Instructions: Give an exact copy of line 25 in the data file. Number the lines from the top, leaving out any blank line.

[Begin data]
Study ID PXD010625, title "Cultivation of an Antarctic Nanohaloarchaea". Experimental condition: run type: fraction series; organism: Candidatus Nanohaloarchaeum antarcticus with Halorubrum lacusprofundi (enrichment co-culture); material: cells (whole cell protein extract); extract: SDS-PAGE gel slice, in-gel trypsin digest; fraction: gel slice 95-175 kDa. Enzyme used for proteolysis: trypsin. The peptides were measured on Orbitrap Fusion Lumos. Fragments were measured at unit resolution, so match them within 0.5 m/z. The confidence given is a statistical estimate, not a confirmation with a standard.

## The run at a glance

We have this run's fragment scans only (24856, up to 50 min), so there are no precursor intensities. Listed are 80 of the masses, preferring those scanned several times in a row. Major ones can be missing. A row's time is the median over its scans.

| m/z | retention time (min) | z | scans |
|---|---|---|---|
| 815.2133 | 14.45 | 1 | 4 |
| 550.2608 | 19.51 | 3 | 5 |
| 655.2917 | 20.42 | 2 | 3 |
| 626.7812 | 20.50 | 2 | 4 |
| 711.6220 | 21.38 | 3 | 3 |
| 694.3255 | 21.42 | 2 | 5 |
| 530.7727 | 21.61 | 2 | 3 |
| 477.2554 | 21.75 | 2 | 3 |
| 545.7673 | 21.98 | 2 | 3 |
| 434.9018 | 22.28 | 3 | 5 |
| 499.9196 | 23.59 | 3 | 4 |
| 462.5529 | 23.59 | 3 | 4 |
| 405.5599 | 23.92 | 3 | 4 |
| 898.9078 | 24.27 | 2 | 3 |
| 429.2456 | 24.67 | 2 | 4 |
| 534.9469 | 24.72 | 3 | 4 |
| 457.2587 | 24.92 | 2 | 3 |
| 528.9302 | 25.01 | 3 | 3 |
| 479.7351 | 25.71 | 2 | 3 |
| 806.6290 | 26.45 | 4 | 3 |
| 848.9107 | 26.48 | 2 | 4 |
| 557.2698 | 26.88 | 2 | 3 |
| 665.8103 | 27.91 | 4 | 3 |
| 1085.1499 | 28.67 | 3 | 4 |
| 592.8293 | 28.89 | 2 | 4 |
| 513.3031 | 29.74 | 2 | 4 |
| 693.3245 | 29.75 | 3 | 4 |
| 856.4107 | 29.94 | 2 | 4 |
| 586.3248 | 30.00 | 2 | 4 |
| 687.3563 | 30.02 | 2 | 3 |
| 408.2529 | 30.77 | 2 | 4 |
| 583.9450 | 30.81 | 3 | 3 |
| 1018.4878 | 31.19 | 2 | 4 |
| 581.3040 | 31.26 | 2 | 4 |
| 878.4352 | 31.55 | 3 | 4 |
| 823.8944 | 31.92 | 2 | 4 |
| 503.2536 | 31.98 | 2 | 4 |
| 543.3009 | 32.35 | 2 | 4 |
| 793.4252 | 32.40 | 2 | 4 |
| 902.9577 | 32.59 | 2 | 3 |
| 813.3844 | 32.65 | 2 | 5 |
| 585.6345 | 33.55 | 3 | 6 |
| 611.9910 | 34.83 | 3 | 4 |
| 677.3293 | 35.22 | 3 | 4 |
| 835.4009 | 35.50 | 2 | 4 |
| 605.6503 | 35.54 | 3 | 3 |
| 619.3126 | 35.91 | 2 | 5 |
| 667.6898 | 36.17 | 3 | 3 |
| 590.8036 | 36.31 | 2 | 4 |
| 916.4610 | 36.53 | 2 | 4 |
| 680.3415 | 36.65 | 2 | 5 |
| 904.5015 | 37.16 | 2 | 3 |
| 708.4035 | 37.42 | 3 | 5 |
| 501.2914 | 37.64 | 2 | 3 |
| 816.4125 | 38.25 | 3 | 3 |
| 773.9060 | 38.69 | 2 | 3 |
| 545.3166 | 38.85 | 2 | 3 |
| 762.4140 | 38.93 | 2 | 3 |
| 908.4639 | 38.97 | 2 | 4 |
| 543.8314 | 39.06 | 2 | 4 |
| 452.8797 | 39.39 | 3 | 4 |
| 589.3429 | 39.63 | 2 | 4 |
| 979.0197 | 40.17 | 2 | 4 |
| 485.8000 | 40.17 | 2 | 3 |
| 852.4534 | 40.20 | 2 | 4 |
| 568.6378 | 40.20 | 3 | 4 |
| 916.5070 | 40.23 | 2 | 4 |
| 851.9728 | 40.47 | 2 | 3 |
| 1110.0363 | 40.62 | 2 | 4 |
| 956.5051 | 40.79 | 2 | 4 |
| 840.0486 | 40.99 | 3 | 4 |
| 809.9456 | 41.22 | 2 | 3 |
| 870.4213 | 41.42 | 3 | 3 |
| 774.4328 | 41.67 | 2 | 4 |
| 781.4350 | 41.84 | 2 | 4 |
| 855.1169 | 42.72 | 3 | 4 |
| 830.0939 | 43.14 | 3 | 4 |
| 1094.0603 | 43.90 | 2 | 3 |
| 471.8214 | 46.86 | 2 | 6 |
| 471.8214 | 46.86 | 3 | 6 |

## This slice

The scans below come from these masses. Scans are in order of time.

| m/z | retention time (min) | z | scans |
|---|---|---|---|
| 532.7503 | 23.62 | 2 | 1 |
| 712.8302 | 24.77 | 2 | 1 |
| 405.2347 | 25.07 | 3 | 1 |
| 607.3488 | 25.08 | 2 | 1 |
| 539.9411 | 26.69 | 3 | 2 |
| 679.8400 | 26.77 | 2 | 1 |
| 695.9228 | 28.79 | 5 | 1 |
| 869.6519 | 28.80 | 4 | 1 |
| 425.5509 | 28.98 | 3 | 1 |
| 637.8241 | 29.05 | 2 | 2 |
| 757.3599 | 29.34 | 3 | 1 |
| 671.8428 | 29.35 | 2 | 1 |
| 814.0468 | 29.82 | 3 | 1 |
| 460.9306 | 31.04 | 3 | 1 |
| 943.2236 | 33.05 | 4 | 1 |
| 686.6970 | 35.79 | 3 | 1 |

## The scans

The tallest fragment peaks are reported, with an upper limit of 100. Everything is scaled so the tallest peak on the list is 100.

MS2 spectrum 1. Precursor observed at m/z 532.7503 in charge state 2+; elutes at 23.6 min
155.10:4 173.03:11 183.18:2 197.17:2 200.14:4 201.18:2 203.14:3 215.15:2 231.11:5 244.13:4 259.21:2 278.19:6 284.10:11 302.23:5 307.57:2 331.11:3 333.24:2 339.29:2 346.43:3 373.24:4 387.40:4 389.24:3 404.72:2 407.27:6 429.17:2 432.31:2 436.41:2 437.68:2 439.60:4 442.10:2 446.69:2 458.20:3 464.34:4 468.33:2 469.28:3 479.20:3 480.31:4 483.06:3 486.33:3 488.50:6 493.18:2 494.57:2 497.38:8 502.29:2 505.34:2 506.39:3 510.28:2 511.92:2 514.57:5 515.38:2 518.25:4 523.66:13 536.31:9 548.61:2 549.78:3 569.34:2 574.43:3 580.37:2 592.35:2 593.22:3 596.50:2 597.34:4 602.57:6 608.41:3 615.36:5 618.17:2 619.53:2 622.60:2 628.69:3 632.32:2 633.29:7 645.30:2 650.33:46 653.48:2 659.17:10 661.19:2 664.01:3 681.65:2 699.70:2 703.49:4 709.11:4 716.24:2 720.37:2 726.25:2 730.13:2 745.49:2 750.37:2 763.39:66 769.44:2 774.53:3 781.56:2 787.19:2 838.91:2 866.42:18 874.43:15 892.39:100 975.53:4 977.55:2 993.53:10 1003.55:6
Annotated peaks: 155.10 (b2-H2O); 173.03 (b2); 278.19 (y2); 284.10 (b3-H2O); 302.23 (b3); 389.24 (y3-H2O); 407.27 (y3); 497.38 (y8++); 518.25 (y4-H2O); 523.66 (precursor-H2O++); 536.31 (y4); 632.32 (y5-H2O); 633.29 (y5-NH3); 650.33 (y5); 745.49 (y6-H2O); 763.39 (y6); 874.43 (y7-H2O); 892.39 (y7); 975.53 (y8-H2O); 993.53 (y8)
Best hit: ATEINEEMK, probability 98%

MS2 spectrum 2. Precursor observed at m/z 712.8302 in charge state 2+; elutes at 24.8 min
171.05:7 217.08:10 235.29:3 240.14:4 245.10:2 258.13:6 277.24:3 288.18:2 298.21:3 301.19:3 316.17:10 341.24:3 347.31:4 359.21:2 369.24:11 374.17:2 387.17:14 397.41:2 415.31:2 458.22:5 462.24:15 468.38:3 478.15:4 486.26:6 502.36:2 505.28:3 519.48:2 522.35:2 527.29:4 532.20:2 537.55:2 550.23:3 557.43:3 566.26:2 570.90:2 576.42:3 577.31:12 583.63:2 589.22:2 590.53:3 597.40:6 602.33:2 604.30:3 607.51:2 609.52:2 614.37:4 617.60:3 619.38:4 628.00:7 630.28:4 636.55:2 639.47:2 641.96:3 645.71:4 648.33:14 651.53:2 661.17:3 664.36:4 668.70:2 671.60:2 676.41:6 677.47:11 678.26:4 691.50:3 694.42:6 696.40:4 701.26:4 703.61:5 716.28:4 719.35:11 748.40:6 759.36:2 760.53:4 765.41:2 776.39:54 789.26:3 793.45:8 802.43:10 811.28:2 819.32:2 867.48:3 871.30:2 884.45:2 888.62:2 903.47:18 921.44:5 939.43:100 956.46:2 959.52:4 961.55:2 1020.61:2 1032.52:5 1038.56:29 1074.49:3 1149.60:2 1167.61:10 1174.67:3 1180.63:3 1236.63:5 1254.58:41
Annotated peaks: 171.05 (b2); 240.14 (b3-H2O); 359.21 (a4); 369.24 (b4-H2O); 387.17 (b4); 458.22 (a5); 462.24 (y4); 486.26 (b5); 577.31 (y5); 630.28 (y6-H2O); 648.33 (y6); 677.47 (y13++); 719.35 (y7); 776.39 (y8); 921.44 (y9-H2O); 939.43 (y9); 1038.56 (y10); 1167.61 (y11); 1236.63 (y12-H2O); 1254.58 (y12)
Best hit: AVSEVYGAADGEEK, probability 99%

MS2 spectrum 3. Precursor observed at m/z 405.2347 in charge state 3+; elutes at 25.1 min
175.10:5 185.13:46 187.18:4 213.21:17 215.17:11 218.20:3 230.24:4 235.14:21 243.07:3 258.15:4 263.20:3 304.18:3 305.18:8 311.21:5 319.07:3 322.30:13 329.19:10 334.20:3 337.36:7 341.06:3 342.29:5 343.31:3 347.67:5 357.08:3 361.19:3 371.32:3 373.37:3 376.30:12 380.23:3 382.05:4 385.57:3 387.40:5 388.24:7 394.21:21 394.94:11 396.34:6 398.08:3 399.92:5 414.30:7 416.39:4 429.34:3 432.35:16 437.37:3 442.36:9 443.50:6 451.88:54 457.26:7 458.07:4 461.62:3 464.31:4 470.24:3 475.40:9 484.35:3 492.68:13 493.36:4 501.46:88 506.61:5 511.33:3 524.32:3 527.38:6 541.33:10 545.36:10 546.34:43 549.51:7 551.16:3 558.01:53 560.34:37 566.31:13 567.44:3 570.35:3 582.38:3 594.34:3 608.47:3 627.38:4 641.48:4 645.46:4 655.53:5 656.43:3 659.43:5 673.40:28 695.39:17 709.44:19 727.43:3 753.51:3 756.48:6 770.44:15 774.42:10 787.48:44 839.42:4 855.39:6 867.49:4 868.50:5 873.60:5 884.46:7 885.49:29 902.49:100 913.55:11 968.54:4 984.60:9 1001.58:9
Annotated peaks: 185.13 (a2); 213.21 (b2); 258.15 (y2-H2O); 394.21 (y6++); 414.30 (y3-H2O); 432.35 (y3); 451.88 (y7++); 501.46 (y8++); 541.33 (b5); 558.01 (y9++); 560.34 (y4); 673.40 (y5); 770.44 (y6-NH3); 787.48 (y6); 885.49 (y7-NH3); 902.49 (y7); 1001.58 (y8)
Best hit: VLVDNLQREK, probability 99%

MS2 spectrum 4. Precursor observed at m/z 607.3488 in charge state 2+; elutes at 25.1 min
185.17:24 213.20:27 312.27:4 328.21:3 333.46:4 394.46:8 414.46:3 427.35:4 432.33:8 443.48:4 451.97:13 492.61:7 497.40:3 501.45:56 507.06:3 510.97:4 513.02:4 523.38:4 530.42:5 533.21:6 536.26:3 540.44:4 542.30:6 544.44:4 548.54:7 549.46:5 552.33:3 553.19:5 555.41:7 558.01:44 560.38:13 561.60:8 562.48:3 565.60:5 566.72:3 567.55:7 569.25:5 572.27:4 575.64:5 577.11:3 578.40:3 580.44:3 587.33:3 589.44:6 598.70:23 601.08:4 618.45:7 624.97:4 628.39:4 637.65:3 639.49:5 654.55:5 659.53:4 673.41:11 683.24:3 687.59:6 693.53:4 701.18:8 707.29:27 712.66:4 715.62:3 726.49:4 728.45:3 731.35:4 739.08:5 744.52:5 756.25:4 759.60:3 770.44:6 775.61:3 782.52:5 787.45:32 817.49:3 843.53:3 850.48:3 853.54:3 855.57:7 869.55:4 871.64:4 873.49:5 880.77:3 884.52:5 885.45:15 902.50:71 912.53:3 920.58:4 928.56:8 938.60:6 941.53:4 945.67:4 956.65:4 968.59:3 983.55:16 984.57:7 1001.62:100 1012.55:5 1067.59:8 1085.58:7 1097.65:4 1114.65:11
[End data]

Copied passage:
| 806.6290 | 26.45 | 4 | 3 |